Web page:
Tree-Planting Events Honor Courage of Crime VictimsMonday, April 11, 2011 | 12:16 pm
NASHVILLE – Governor Bill Haslam, Speaker Beth Harwell and Board of Probation and Parole (BOPP) Chairman Charles Traughber are honoring crime victims during National Crime Victims’ Rights Week (April 10 - 16) with 12 tree-planting ceremonies in communities across Tennessee. The kickoff event took place in Nashville on Monday morning, April 11, at Bicentennial Capitol Mall State Park.
“A tree is a symbol of strength, determination and perseverance and that is a powerful comparison to what we see from crime victims who overcome tragedy to make a difference in their communities,” Haslam said. “It is important that we remember and recognize the challenges facing victims and their families, as well as the dedication of advocates who help them in the healing process.”
Tennessee House Speaker Beth Harwell, a long-time advocate for victims’ rights, delivered the keynote address for the Nashville event. She said, “Victims of crime deserve a voice to ensure fairness and justice. This week will raise awareness for the rights of victims, and highlight Tennessee’s commitment to fight for those who have been the victims of crime. I applaud the Board of Probation and Parole for their efforts on this issue.”
This is the third year the Board of Probation and Parole has organized this series of victim awareness events. Board Chairman Charles Traughber said the concerns of victims are among the agency’s top priorities. “The Board of Probation and Parole places a strong emphasis on victim input, as well as on serving victims of crime with information about the parole process. It is important that the victim’s voice is heard.”
During each event, BOPP will present a victim advocate with a Voice for Victims Award in recognition of commitment and dedication to helping crime victims. The award for Davidson County was presented to Rita Mitchell, chair of the YWCA Board of Directors. The YWCA maintains a shelter for domestic violence victims and provides them with counseling and other services as well. A statewide award was also presented honoring Sue Jones, Victim Witness Coordinator for the Tennessee Attorneys General Conference. Jones began her work in victim services as Victim Witness Coordinator for the 18th Judicial District in Sumner County. In her current role, she provides training for victim coordinators and assistants and works to educate the public on the victim witness program.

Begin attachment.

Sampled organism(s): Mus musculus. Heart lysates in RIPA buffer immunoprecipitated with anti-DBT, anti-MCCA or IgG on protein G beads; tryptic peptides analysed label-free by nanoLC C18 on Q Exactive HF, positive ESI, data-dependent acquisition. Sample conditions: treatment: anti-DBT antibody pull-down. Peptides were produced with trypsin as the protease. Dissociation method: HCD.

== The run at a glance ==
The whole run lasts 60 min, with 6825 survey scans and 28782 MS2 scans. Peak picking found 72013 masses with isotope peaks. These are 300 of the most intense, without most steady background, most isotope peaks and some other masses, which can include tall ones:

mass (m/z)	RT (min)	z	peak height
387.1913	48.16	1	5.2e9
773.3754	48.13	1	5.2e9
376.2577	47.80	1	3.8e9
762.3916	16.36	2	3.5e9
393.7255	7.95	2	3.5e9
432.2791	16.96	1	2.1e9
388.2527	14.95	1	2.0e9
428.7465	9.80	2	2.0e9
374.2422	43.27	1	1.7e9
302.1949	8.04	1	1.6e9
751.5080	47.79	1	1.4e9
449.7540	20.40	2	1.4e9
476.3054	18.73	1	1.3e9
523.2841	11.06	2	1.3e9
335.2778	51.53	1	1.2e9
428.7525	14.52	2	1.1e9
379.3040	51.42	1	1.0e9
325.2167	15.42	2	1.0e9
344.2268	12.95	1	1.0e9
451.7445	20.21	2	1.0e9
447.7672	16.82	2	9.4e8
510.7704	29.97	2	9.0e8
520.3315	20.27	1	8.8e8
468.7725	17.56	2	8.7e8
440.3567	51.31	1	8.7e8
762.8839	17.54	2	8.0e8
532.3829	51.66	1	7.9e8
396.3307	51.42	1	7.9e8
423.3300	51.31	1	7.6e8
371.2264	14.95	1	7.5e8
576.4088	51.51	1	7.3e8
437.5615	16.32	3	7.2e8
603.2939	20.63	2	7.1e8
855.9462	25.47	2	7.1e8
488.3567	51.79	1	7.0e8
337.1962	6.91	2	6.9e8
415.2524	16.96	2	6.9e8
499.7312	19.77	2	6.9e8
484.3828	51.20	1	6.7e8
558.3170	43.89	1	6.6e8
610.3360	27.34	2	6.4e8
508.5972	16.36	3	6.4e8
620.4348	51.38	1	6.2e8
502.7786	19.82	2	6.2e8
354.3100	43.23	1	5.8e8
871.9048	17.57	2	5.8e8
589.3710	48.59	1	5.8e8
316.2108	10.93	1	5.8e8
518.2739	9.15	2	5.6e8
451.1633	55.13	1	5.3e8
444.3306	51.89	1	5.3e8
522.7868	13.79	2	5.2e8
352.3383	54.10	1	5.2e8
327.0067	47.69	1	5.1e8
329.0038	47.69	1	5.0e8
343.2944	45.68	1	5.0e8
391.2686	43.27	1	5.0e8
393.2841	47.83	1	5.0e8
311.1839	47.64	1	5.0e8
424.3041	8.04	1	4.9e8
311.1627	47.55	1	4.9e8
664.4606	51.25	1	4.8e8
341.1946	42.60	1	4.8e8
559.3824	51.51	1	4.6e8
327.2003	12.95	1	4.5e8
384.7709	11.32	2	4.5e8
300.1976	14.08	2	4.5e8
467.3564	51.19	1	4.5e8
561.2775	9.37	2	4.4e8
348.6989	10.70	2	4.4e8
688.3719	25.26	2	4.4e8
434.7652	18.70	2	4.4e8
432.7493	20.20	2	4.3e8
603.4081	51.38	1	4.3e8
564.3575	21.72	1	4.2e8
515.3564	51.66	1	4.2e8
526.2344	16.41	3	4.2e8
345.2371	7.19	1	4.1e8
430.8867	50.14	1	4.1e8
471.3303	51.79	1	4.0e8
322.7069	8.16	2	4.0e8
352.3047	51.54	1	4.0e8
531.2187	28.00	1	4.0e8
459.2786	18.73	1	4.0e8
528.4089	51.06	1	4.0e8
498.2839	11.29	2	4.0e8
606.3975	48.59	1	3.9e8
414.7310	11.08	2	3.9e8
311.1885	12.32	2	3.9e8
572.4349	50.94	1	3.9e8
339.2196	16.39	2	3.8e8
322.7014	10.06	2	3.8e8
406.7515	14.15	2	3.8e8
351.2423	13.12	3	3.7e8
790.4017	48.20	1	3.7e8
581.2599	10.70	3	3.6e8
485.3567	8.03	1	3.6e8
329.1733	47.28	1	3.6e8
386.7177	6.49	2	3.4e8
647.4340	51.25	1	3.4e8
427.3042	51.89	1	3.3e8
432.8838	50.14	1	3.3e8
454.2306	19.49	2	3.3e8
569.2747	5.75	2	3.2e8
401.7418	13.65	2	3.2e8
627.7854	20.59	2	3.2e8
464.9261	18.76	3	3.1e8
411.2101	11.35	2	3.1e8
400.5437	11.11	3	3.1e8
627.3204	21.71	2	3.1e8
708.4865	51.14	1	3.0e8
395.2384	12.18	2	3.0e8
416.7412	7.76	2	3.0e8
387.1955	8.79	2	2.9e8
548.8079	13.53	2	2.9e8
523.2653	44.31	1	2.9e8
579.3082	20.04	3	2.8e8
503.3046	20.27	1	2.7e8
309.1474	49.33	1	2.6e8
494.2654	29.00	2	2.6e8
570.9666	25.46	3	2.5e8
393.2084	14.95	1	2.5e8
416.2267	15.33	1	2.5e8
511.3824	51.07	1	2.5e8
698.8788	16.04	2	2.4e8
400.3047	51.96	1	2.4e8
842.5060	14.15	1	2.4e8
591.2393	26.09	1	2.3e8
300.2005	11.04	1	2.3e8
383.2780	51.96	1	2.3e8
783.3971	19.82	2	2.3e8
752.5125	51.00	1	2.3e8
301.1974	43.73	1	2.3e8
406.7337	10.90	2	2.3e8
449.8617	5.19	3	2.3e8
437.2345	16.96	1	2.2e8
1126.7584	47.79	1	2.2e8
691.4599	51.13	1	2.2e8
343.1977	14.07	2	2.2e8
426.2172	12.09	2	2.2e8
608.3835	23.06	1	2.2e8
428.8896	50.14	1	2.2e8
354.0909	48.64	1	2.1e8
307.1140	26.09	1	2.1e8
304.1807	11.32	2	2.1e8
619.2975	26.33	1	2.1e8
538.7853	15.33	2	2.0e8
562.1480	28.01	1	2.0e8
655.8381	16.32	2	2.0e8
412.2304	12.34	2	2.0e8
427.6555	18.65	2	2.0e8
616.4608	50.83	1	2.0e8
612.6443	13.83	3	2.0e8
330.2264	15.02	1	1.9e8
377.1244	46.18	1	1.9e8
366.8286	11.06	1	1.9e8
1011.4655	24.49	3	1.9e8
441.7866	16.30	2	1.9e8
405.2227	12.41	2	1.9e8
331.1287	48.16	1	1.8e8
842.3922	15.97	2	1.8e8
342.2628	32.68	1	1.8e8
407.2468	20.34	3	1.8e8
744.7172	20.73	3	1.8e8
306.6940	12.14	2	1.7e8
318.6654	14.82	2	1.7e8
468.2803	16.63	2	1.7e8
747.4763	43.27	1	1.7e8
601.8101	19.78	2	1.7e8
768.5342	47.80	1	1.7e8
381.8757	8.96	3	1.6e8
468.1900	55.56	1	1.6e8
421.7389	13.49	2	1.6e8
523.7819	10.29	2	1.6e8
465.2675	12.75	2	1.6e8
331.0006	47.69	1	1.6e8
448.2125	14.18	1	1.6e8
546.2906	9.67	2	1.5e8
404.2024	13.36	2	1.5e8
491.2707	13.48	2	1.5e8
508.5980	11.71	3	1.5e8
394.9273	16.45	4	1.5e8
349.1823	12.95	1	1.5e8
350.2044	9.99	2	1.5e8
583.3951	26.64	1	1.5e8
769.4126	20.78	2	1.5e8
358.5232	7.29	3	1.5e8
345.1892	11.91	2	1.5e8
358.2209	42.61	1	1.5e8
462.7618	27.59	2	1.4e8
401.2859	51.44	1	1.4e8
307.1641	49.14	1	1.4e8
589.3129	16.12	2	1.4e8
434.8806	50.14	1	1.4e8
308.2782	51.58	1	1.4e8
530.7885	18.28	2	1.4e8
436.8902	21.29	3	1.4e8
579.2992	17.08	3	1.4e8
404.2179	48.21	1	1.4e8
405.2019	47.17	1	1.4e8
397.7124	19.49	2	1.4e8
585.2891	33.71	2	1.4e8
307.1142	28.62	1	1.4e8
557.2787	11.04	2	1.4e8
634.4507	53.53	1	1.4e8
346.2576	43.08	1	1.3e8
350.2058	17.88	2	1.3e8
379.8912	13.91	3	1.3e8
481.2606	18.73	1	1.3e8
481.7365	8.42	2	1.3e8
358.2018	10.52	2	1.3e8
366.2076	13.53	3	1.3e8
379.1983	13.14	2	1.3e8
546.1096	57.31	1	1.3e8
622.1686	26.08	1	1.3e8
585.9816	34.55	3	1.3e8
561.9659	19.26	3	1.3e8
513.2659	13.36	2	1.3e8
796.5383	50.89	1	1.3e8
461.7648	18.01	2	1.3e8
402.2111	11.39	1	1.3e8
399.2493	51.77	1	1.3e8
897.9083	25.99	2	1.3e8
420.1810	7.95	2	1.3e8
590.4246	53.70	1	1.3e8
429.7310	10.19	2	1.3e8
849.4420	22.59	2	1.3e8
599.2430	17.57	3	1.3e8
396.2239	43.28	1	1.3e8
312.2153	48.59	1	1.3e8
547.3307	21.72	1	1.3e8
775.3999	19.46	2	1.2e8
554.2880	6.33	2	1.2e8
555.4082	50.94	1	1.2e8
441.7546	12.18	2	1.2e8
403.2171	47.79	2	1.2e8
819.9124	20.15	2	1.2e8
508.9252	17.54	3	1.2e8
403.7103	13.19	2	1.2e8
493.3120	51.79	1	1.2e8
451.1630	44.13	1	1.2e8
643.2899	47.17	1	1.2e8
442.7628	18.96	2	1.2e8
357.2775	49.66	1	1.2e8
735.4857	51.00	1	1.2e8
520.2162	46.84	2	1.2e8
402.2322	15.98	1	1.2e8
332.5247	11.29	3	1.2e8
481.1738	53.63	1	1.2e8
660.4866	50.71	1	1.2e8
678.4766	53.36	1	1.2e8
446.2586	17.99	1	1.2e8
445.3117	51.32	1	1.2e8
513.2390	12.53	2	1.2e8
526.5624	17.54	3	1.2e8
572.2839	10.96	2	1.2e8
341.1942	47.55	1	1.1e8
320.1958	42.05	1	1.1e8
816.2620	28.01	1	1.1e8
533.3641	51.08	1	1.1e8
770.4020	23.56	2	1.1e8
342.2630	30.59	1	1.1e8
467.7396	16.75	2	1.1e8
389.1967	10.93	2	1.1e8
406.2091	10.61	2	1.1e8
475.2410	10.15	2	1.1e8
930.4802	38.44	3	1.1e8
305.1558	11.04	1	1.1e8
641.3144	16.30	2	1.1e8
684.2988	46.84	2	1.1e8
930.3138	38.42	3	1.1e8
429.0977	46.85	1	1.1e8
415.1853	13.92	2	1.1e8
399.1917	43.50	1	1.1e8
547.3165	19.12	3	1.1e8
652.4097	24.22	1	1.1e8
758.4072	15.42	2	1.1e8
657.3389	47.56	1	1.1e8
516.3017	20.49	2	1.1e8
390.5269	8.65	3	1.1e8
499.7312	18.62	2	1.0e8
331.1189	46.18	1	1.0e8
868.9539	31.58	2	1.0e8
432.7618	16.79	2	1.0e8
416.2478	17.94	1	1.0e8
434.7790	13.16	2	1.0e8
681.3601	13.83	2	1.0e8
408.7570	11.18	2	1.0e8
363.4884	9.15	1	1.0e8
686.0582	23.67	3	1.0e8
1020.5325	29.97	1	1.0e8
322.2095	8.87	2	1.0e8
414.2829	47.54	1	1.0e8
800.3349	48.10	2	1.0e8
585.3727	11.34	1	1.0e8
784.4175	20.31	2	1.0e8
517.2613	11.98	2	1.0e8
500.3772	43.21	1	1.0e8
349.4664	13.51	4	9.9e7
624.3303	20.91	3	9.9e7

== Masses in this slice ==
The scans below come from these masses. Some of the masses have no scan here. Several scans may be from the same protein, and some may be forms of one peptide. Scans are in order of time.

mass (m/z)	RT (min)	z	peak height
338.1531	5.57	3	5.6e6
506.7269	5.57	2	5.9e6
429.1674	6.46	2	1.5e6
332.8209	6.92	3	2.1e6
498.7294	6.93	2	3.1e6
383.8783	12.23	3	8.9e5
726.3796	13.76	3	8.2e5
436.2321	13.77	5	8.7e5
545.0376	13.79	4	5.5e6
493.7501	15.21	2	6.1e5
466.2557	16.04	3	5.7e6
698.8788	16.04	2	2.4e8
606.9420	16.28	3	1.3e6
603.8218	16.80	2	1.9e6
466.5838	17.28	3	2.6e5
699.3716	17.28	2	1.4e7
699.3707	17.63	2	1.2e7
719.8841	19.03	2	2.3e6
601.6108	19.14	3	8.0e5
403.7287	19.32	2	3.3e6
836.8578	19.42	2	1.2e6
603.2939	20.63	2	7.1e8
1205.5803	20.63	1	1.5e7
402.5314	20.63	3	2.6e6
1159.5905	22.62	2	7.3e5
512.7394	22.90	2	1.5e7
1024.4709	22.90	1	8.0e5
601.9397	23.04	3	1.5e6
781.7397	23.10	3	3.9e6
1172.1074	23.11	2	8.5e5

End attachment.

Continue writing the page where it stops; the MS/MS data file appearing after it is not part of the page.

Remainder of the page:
BOPP’s 2011 schedule of tree-planting events also includes ceremonies in Chattanooga, Clarksville, Clinton, Columbia, Cookeville, Jackson, Johnson City, Knoxville, Memphis, Murfreesboro and Paris. A complete list of events is included with this release.
The Board of Probation and Parole (www.tn.gov/bopp/) is an independent seven-member board whose members are appointed by the Governor. The Board is charged with the responsibility of deciding which eligible felony offenders will be granted parole and released from incarceration to community-based supervision. Along with the supervision of those granted parole, the Board is also responsible for supervising felony offenders who are placed on state-supervised probation by criminal courts.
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